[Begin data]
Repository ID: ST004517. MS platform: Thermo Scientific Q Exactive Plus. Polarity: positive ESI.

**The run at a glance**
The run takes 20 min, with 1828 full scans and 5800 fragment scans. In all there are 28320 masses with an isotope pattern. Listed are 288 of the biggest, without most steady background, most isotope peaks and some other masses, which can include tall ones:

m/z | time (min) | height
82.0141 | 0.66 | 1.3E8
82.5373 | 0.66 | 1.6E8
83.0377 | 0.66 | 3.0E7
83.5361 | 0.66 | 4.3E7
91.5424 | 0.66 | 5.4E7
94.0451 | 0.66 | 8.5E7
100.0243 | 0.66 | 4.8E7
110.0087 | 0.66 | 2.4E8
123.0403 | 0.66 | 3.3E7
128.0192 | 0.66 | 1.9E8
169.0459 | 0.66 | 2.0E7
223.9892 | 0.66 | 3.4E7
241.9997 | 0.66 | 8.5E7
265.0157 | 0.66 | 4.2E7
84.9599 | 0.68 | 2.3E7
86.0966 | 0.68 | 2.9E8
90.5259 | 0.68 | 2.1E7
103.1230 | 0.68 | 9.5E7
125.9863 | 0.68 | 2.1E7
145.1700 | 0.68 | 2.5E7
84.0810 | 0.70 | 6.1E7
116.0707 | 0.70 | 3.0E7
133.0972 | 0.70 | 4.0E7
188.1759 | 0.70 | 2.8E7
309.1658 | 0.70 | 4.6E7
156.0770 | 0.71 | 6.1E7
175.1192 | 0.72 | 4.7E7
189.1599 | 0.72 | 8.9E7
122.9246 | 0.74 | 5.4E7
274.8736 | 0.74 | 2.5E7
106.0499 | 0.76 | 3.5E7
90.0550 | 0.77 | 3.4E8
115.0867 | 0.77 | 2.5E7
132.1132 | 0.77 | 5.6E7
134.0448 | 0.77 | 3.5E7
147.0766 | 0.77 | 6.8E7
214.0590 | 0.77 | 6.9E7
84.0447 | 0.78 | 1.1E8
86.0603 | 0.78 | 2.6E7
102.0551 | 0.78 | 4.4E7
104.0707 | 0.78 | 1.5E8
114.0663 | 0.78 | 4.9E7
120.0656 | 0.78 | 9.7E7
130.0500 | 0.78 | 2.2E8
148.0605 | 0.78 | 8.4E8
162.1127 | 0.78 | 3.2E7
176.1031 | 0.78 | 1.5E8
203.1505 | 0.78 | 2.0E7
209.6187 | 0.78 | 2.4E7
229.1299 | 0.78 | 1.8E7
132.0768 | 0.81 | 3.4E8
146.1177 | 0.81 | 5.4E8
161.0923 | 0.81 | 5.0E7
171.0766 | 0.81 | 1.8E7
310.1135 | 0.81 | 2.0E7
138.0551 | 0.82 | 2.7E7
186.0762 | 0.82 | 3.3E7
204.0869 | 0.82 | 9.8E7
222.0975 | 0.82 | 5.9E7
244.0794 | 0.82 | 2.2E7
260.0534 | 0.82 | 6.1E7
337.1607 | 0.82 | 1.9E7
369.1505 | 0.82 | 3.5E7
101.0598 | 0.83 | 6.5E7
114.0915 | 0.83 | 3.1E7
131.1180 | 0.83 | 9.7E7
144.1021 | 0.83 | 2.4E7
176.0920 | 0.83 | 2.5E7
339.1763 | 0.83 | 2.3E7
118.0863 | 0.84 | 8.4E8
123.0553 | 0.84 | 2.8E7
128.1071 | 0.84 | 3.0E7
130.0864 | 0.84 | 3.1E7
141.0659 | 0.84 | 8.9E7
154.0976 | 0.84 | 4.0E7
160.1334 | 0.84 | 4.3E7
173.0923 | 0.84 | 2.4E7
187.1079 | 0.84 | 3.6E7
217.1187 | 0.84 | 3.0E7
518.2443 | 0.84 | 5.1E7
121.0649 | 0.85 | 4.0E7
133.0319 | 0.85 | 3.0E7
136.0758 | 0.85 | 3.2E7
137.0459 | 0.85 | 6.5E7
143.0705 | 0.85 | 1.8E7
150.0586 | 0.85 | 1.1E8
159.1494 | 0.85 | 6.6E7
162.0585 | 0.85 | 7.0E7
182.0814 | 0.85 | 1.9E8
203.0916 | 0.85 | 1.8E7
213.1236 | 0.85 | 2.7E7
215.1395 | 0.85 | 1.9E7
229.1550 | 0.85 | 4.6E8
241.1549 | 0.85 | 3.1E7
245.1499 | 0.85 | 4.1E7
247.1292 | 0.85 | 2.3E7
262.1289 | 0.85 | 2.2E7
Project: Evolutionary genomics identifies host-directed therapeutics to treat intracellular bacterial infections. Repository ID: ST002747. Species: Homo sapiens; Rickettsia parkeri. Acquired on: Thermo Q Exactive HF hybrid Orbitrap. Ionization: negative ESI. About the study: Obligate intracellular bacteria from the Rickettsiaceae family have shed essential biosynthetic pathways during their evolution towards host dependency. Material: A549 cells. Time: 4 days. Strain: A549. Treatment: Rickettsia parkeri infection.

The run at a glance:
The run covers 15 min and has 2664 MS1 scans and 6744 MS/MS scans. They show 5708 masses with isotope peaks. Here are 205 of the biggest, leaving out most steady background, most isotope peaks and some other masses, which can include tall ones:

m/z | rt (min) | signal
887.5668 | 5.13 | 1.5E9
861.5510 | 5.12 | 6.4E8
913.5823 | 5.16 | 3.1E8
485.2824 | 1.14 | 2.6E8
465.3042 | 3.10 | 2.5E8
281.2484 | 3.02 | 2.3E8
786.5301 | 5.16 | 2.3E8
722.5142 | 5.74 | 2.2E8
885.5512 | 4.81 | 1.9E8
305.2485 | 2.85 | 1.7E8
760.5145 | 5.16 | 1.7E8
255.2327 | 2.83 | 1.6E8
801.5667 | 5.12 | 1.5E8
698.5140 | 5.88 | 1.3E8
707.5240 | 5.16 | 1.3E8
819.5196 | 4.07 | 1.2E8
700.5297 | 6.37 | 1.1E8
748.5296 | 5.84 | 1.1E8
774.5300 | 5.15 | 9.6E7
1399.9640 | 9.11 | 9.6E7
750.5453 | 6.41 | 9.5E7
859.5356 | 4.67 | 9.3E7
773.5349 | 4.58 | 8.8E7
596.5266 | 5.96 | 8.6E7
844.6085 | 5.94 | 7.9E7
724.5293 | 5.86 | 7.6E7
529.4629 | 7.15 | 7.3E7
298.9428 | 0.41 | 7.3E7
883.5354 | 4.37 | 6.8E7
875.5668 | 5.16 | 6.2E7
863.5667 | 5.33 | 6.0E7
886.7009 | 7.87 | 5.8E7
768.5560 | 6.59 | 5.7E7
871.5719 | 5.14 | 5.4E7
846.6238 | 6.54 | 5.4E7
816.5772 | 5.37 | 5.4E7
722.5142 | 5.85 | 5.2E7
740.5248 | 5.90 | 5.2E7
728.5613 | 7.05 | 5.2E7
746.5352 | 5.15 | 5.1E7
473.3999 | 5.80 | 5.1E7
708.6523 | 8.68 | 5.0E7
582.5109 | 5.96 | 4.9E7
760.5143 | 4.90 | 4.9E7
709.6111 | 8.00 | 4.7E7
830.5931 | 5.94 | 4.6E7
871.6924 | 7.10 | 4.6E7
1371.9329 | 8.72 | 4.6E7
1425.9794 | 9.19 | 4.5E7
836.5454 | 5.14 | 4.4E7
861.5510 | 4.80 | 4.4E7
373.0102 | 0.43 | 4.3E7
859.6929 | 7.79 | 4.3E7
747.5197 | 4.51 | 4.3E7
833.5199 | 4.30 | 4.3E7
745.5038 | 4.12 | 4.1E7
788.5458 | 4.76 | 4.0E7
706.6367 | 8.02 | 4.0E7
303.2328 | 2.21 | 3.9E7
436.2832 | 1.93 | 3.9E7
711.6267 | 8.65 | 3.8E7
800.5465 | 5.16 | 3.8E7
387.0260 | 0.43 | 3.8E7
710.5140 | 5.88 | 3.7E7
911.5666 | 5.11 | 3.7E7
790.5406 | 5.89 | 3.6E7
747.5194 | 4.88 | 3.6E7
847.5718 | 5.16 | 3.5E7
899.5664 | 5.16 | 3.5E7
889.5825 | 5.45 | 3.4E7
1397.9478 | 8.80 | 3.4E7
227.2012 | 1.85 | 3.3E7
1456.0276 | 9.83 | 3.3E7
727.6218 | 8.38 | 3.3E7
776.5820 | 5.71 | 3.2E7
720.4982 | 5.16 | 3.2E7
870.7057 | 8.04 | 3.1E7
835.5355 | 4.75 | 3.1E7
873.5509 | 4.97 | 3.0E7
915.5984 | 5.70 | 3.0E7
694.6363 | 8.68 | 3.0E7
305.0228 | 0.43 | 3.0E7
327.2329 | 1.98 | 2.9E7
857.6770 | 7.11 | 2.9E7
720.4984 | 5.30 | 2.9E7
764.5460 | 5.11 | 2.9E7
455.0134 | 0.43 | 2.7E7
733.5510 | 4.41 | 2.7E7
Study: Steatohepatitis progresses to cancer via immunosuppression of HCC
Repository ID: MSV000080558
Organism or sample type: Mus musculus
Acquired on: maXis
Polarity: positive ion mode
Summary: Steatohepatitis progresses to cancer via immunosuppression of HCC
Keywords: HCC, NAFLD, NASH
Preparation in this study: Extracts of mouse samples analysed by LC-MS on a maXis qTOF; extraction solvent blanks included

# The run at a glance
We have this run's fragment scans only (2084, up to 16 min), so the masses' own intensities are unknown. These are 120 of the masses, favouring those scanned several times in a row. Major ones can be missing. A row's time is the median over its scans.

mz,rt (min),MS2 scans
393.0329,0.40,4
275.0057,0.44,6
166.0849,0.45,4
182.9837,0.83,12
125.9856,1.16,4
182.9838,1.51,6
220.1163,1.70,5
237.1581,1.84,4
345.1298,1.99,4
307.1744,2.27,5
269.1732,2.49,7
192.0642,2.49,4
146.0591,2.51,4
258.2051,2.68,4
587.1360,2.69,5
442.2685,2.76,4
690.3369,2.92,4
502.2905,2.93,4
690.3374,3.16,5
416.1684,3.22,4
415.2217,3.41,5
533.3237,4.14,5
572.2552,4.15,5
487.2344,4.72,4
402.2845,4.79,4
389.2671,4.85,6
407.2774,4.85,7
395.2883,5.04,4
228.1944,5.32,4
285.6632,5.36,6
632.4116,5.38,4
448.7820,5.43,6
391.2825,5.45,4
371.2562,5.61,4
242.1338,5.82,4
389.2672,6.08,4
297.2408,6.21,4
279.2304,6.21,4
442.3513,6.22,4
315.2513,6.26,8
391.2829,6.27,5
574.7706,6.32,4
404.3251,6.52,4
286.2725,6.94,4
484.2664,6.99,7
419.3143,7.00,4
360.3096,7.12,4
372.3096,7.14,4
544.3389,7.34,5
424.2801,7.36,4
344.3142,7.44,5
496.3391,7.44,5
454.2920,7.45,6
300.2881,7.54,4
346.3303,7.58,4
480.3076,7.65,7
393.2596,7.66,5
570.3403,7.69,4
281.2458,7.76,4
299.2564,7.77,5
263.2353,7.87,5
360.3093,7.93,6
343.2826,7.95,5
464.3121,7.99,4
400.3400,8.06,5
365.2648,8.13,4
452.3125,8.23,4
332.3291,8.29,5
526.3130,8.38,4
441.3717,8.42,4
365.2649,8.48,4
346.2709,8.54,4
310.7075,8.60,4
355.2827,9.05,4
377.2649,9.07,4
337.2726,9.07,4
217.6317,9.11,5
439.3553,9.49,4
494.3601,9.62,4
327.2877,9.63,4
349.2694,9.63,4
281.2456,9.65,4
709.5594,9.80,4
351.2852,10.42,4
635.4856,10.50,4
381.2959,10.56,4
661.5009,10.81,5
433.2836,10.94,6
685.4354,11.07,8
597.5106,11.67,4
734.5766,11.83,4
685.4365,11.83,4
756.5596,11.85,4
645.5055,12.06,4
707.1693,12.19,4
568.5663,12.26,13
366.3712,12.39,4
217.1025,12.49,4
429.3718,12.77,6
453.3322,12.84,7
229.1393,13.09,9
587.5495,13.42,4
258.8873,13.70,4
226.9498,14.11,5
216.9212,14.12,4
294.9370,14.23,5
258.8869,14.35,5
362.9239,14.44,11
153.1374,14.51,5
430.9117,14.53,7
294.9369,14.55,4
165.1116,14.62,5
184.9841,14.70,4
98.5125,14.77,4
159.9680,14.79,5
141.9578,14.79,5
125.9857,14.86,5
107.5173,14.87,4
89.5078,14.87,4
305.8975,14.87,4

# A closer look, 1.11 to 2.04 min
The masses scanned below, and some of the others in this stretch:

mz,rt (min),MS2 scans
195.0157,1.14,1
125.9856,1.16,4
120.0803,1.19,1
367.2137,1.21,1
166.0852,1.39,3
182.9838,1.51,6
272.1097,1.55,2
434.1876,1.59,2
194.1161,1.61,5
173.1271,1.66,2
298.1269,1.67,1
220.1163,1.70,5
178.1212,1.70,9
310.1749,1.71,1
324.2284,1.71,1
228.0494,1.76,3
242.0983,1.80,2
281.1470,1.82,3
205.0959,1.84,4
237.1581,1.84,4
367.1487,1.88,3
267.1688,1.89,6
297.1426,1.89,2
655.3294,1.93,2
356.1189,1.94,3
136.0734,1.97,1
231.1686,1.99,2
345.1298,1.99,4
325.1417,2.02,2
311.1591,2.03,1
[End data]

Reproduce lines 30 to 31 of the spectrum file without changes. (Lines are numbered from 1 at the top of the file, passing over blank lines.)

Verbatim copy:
156.0770 | 0.71 | 6.1E7
175.1192 | 0.72 | 4.7E7